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Foodshed analysis and its relevance to sustainability

  • Christian J. Peters (a1), Nelson L. Bills (a2), Jennifer L. Wilkins (a3) and Gary W. Fick (a1)

Providing a wholesome and adequate food supply is the most basic tenet of agricultural sustainability. However, sharp increases in global food prices have occurred in the past 2 years, bringing the real price of food to the highest level seen in 30 years (FAO, 2008). This dramatic shift is a fundamental concern. The role of ‘local food’ in contributing to the solution of underlying problems is currently being debated, and the debate raises a critical question: To what degree can society continue to rely on large-scale, long-distance transportation of food? Growing concerns about climate change, the longevity of fossil fuel supplies and attempts to produce energy from agriculture suggest that energy efficiency will be critical to adapting to resource constraints and mitigating climate impacts. Moreover, these problems are urgent because energy prices, biofuel production and weather-related crop failures are partially responsible for the current world food price situation. Tools are needed to determine how the environmental impact and vulnerability of the food system are related to where food is produced in relation to where it is consumed. To this end, analyses of foodsheds, the geographic areas that feed population centers, can provide useful and unique insights.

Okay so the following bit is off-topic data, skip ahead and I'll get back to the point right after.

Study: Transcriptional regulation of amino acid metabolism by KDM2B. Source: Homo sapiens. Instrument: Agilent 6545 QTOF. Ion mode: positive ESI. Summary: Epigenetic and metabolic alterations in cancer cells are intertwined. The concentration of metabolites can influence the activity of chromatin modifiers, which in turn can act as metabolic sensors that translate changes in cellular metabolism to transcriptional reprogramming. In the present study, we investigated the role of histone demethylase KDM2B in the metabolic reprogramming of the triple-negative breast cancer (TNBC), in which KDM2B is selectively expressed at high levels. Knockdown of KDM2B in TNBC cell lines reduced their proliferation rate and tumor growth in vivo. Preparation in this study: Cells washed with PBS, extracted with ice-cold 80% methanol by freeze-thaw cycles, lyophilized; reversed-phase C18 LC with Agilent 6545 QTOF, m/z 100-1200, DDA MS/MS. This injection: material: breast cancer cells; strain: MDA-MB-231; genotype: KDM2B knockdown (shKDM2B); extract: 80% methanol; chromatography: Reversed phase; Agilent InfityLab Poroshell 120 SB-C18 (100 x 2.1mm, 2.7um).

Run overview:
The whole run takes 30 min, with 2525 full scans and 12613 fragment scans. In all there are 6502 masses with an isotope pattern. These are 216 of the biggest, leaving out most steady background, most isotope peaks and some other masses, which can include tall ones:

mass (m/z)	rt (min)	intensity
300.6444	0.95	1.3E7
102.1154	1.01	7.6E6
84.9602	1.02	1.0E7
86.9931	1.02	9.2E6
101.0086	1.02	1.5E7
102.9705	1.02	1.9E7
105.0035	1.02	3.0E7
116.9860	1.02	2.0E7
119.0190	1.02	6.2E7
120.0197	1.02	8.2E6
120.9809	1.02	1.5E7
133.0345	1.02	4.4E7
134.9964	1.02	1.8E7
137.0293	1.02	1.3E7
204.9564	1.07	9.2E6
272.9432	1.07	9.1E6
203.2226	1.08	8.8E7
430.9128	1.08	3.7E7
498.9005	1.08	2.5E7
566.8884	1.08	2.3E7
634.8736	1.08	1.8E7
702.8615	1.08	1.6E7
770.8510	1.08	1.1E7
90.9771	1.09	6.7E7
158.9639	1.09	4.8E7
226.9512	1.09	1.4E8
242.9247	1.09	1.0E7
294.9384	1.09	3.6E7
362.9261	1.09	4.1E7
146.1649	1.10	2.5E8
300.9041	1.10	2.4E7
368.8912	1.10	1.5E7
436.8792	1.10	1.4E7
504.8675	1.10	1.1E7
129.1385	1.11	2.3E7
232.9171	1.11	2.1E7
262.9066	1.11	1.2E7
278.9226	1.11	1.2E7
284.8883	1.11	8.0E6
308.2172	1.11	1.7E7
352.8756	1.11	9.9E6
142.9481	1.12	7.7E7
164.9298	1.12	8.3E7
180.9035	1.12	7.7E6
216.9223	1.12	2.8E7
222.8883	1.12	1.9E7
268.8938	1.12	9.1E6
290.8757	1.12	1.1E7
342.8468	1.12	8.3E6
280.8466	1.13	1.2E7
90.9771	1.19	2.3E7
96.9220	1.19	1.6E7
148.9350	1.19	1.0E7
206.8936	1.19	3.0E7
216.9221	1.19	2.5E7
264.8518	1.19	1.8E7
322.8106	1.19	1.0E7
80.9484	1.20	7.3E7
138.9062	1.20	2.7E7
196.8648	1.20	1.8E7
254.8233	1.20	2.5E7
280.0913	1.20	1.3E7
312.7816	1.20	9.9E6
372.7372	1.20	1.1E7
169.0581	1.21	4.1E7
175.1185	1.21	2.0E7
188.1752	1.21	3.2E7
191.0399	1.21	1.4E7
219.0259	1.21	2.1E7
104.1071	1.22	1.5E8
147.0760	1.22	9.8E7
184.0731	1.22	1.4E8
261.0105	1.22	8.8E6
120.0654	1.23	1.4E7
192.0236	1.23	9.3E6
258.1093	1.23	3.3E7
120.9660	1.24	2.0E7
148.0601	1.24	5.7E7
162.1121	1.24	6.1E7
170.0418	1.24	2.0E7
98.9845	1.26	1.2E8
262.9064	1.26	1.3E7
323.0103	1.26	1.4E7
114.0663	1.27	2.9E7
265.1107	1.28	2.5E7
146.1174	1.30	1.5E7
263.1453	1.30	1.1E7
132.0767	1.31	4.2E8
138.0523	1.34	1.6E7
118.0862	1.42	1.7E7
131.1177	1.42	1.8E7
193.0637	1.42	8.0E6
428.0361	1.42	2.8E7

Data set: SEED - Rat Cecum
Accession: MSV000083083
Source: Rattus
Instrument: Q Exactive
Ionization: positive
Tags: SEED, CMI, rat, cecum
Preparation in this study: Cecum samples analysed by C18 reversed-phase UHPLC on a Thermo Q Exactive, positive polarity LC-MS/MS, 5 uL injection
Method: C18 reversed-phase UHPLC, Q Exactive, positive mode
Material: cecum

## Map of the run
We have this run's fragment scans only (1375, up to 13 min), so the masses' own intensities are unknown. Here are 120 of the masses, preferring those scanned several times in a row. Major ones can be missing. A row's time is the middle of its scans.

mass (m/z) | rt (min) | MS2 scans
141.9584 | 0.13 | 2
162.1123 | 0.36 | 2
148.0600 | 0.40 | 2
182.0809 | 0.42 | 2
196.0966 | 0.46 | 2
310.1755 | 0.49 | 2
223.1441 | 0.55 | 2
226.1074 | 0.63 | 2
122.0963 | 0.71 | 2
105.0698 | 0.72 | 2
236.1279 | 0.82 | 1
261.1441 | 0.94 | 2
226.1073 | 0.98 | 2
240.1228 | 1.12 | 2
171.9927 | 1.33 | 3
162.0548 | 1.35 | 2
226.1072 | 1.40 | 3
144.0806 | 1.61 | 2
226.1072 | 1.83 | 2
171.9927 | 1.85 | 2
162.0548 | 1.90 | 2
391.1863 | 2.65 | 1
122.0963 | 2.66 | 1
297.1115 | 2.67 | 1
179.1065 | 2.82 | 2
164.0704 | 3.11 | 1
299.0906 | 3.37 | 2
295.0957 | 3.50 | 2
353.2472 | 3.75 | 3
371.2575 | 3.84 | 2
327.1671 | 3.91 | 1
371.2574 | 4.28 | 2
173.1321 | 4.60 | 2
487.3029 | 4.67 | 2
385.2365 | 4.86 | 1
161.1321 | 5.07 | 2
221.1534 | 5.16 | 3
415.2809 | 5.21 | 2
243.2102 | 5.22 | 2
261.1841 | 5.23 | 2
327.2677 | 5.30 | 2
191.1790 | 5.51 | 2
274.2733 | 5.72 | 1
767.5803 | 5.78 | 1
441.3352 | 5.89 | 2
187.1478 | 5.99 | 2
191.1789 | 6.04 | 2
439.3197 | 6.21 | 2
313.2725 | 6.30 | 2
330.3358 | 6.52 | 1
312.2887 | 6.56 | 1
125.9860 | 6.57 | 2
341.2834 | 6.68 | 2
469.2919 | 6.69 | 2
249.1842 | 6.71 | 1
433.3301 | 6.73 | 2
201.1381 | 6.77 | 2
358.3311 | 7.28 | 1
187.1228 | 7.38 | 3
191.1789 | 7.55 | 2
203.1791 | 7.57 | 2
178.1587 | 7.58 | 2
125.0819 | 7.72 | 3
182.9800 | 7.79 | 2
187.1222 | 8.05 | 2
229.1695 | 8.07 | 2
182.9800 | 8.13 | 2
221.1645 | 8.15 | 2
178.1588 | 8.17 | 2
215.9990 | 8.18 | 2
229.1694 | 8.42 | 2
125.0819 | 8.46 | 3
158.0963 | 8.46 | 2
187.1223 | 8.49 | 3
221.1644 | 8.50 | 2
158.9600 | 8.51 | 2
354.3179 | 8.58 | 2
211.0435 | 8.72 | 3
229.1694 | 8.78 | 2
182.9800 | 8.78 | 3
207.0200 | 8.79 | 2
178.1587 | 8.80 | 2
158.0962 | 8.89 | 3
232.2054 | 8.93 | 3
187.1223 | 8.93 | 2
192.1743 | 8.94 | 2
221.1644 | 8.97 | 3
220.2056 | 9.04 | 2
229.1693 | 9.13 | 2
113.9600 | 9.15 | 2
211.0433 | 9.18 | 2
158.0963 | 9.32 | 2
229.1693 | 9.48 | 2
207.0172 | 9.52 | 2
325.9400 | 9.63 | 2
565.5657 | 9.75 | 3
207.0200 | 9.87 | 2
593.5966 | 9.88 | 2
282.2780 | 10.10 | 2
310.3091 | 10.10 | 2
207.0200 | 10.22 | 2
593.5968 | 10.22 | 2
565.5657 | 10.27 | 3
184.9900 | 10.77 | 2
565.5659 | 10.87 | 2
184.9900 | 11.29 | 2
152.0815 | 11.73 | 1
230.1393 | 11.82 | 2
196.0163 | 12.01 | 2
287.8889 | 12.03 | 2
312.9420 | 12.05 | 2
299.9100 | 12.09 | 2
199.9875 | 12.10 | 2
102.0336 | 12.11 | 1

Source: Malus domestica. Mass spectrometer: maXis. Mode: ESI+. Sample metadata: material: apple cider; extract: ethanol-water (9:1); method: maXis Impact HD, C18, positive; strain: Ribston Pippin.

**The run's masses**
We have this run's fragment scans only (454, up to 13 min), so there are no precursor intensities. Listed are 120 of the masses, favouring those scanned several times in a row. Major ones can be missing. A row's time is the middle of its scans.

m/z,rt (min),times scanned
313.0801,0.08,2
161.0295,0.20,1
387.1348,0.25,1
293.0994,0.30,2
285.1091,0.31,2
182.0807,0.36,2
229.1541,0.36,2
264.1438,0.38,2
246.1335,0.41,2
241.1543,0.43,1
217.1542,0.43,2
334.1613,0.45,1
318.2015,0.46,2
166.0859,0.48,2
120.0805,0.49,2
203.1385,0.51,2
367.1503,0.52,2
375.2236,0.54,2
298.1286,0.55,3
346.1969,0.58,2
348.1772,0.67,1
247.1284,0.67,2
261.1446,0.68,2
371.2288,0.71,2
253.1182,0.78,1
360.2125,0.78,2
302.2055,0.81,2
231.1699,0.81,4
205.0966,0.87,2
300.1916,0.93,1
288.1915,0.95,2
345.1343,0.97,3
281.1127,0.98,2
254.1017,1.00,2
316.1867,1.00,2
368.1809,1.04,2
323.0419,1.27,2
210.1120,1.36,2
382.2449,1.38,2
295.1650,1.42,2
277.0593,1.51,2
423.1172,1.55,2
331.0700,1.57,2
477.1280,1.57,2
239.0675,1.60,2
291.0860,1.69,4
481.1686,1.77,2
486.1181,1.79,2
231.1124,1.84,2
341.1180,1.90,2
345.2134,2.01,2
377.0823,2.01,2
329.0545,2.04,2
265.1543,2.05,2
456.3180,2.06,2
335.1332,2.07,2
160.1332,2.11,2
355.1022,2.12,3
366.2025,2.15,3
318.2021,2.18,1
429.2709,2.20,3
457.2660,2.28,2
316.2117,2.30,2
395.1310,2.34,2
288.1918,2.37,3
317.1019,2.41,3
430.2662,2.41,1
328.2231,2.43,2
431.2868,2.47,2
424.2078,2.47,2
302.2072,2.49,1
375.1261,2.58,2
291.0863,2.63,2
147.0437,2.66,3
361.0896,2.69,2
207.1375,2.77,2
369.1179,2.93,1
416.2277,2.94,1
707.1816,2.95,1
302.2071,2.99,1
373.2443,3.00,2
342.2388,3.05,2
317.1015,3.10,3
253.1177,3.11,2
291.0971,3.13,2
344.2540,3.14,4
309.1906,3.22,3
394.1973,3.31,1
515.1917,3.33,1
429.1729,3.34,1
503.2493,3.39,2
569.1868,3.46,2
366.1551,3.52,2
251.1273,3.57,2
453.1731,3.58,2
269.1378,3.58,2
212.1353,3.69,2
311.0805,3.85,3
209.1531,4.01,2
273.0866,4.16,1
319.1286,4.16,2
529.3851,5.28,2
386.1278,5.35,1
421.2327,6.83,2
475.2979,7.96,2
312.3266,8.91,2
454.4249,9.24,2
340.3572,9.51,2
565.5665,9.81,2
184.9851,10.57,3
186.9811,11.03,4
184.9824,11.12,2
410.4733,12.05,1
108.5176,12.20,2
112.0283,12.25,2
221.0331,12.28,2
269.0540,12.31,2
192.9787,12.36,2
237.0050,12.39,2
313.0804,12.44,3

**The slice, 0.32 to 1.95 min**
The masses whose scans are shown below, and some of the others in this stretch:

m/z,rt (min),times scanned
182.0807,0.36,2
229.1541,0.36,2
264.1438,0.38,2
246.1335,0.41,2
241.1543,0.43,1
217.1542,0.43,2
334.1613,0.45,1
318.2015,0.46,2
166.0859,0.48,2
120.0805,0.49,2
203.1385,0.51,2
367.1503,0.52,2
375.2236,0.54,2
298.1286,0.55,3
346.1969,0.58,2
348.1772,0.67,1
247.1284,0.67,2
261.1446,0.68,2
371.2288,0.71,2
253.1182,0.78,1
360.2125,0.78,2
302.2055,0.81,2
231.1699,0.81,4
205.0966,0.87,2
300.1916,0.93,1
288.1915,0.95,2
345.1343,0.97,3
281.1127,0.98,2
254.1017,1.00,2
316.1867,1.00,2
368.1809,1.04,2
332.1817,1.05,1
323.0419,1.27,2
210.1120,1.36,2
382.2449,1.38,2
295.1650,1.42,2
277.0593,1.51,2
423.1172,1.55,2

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59Peters, C.J., Bills, N.L., Lembo, A.J., Wilkins, J.L., and Fick, G.W. In press. Mapping potential Foodsheds in New York State: a spatial model for evaluating the capacity to localize food production. Renewable Agriculture and Food Systems.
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